That is such a flattering, sweet compliment, but I obviously don’t think about that. When you’re going in, you’re just thinking about what’s going to come out. Pharrell is a genius. He’s not scared, and he is only interested in doing something that’s different from what’s out there, in a really dangerous, punk rock kind of way. I just love being around him, because he’s such a purist, and he’s competitive in such a positive, creative, artful way. Just being around his energy puts me in a whole new chapter. He’s just been so supportive of me, and I don’t understand it. I’m like, “You’re the biggest, most incredibly talented, forward, modern producer-songwriter-artist of our generation! And I get to hang out with you and piggyback on all your success?” I’m so happy about it. He’s so generous and just wants me to do that.

He presented two songs to me that he wrote, and they were so weird and crazy. I was like, “But I really want something hard” — I don’t remember saying that, but he says that’s what I said. He came into my trailer at The Voice and was like, “I gotta play this!” He was crazy about it. We were meant to be going on [stage], and he’s like, “I don’t care!” He’s setting his Beats Pill up. “It has to have bass in it, if you’re going to hear it!” He plays me this song, and it was the beat for “Spark the Fire.” I was like, “That’s it, that’s it, we’re going to go in.” It sounded like a really good idea that morning, but by the end of the day, it was like, “Are we really going to the studio right now?” We went in and wrote that song. It’s so weird. Come on! I mean, it has this weird intro, this weird bridge, the lyrics are all over the place. It’s perfectly a mashup of us together, and it totally defines where I’m at.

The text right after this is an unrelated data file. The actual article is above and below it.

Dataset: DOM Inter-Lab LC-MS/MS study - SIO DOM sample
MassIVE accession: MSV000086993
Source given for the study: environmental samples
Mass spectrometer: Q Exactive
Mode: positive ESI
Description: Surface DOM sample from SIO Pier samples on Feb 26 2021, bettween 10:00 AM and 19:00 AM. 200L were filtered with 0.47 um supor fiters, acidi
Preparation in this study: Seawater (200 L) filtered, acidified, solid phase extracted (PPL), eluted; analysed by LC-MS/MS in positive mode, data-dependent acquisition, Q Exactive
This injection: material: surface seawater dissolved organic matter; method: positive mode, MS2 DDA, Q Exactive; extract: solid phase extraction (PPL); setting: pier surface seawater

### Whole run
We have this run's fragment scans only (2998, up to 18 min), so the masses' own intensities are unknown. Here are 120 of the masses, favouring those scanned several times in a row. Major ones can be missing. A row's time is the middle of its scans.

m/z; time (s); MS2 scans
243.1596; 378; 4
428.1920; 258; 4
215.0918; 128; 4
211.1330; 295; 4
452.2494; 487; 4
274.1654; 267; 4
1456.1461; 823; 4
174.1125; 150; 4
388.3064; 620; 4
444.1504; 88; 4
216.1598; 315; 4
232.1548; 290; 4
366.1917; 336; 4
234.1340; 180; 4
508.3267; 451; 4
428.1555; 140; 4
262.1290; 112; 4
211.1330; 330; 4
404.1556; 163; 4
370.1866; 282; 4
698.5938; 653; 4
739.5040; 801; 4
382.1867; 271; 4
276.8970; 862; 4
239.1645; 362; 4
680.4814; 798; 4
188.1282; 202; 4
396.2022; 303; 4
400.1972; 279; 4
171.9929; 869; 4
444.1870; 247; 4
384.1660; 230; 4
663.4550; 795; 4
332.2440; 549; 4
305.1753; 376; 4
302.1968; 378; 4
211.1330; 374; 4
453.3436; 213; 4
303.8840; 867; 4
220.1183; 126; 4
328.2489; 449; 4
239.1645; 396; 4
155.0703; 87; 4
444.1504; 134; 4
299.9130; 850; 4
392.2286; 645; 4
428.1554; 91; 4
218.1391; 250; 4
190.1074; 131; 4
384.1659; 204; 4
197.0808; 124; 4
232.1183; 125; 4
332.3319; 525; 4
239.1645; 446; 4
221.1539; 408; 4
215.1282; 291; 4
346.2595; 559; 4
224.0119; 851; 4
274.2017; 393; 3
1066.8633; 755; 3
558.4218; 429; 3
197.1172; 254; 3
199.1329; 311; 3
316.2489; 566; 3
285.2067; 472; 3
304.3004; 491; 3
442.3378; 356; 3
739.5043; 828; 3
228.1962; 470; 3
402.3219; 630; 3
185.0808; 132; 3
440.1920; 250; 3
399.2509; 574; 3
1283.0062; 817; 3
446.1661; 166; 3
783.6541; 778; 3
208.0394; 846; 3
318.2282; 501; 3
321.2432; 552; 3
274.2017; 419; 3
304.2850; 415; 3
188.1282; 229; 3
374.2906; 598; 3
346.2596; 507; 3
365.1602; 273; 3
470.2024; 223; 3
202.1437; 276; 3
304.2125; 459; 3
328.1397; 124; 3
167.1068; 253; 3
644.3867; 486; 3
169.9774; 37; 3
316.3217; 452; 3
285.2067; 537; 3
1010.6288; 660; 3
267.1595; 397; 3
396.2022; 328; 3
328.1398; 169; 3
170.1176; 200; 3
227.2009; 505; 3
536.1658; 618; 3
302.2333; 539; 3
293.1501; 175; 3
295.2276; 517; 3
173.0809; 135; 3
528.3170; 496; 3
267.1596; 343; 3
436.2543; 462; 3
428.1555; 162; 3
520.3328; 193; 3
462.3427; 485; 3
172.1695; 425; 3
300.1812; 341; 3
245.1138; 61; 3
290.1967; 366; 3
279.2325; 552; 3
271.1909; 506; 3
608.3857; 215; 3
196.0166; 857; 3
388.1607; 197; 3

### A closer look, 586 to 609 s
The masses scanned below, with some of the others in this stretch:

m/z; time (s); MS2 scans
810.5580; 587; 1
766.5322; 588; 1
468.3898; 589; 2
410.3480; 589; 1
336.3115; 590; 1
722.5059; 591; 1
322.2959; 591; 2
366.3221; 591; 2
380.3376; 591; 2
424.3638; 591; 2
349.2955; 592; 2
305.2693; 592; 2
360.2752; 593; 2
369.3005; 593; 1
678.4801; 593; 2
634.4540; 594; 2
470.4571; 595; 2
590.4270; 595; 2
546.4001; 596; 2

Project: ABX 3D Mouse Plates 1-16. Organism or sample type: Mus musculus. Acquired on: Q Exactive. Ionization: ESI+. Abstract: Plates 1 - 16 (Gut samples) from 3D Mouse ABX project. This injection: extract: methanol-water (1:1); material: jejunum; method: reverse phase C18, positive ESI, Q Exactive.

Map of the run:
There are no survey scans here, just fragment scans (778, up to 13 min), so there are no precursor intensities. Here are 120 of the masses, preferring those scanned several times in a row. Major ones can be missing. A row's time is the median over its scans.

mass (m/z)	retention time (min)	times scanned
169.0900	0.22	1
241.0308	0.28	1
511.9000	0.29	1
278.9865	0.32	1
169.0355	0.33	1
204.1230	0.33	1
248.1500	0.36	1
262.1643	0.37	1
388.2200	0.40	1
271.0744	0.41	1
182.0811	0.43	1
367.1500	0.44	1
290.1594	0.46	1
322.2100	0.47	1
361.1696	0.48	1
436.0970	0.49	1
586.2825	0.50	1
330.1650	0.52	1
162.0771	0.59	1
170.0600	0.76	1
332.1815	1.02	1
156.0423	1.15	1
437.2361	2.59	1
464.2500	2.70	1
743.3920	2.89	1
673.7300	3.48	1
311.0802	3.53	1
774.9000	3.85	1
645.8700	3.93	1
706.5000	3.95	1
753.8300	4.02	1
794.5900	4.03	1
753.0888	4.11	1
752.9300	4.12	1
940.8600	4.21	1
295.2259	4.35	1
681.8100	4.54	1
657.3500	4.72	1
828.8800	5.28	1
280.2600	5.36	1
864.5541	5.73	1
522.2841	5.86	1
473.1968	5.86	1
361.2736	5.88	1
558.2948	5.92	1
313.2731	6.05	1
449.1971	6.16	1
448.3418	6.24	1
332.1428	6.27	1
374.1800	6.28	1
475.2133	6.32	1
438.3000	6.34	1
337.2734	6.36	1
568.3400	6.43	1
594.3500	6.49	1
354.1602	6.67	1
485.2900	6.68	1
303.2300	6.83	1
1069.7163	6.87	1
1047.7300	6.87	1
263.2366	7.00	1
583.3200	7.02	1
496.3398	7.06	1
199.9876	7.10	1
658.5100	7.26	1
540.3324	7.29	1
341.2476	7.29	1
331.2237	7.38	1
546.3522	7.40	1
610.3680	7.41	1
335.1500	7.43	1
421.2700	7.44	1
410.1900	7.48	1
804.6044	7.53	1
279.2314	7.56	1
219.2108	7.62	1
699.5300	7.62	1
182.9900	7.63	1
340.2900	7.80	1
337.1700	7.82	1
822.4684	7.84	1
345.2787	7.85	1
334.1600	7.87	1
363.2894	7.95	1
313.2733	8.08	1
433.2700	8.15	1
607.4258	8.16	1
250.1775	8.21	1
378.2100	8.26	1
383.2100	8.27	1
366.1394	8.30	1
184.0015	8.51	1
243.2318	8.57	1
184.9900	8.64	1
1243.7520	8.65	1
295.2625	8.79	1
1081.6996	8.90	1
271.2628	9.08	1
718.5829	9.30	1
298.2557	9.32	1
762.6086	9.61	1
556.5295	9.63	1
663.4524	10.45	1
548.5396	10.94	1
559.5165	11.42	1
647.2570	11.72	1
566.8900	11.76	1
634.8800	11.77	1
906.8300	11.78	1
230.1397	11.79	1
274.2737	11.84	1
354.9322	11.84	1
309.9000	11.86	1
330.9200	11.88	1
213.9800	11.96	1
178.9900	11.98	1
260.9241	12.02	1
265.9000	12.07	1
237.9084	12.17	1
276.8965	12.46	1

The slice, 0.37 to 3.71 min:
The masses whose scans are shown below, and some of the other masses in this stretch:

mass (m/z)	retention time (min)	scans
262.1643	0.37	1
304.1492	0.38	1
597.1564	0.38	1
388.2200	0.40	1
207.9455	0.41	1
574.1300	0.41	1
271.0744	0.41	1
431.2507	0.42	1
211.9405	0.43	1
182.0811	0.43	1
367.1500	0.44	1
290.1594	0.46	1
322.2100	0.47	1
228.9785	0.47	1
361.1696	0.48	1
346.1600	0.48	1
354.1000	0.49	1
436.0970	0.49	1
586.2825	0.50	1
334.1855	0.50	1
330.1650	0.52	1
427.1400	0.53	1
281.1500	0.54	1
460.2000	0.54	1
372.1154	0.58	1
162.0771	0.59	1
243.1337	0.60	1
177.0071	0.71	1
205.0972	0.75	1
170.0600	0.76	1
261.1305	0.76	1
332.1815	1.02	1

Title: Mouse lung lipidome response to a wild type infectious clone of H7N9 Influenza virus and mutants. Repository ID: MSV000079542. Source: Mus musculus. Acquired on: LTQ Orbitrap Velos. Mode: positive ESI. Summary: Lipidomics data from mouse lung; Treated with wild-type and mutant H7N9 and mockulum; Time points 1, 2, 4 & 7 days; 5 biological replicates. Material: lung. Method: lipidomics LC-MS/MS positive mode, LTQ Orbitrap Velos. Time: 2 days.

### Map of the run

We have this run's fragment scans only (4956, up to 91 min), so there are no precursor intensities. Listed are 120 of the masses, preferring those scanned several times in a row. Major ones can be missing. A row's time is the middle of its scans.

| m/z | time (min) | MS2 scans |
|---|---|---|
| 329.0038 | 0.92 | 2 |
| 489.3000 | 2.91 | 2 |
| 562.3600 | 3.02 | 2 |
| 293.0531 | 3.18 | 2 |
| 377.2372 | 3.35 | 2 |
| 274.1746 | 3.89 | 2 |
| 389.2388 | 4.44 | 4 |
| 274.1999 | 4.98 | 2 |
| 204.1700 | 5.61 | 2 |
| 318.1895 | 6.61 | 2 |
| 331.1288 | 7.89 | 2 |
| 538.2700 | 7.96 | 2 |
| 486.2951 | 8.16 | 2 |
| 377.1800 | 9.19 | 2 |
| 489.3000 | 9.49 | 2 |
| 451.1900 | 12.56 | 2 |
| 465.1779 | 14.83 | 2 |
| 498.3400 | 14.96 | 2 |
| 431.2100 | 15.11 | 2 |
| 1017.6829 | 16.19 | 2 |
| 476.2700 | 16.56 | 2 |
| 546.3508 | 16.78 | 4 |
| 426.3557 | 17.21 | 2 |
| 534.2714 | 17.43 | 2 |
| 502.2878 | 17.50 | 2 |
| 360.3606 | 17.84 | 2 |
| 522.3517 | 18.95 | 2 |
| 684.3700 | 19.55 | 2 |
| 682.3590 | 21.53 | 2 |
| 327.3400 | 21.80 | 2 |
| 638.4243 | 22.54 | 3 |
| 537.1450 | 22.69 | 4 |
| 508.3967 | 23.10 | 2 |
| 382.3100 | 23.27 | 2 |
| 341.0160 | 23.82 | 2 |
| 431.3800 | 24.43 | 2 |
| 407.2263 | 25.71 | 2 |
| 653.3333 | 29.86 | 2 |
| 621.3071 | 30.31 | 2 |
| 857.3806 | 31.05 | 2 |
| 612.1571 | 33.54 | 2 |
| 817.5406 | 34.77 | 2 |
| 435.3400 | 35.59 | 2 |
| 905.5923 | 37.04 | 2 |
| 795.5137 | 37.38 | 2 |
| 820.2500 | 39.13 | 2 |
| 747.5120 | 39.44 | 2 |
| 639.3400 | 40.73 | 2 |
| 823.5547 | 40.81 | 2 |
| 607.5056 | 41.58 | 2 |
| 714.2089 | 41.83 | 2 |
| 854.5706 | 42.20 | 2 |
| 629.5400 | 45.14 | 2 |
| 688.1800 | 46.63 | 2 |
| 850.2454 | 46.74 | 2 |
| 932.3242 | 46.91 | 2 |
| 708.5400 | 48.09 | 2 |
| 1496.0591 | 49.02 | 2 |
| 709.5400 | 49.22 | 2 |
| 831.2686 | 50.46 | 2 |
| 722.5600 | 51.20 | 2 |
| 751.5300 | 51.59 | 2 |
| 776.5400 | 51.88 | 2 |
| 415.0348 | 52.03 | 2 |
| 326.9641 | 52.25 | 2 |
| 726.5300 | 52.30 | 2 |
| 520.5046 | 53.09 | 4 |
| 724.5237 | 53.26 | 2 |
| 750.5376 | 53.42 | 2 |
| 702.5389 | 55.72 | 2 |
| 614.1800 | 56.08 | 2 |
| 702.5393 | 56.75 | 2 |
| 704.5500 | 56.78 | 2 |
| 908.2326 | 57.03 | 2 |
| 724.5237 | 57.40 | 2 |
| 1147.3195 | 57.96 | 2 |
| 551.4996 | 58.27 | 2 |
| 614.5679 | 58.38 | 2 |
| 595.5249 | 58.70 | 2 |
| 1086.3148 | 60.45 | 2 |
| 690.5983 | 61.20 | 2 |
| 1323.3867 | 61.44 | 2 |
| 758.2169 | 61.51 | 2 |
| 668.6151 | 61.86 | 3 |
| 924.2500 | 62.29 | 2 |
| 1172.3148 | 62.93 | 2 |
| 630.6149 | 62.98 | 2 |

Pharrell says this song is about feminism, which I’m not sure I get.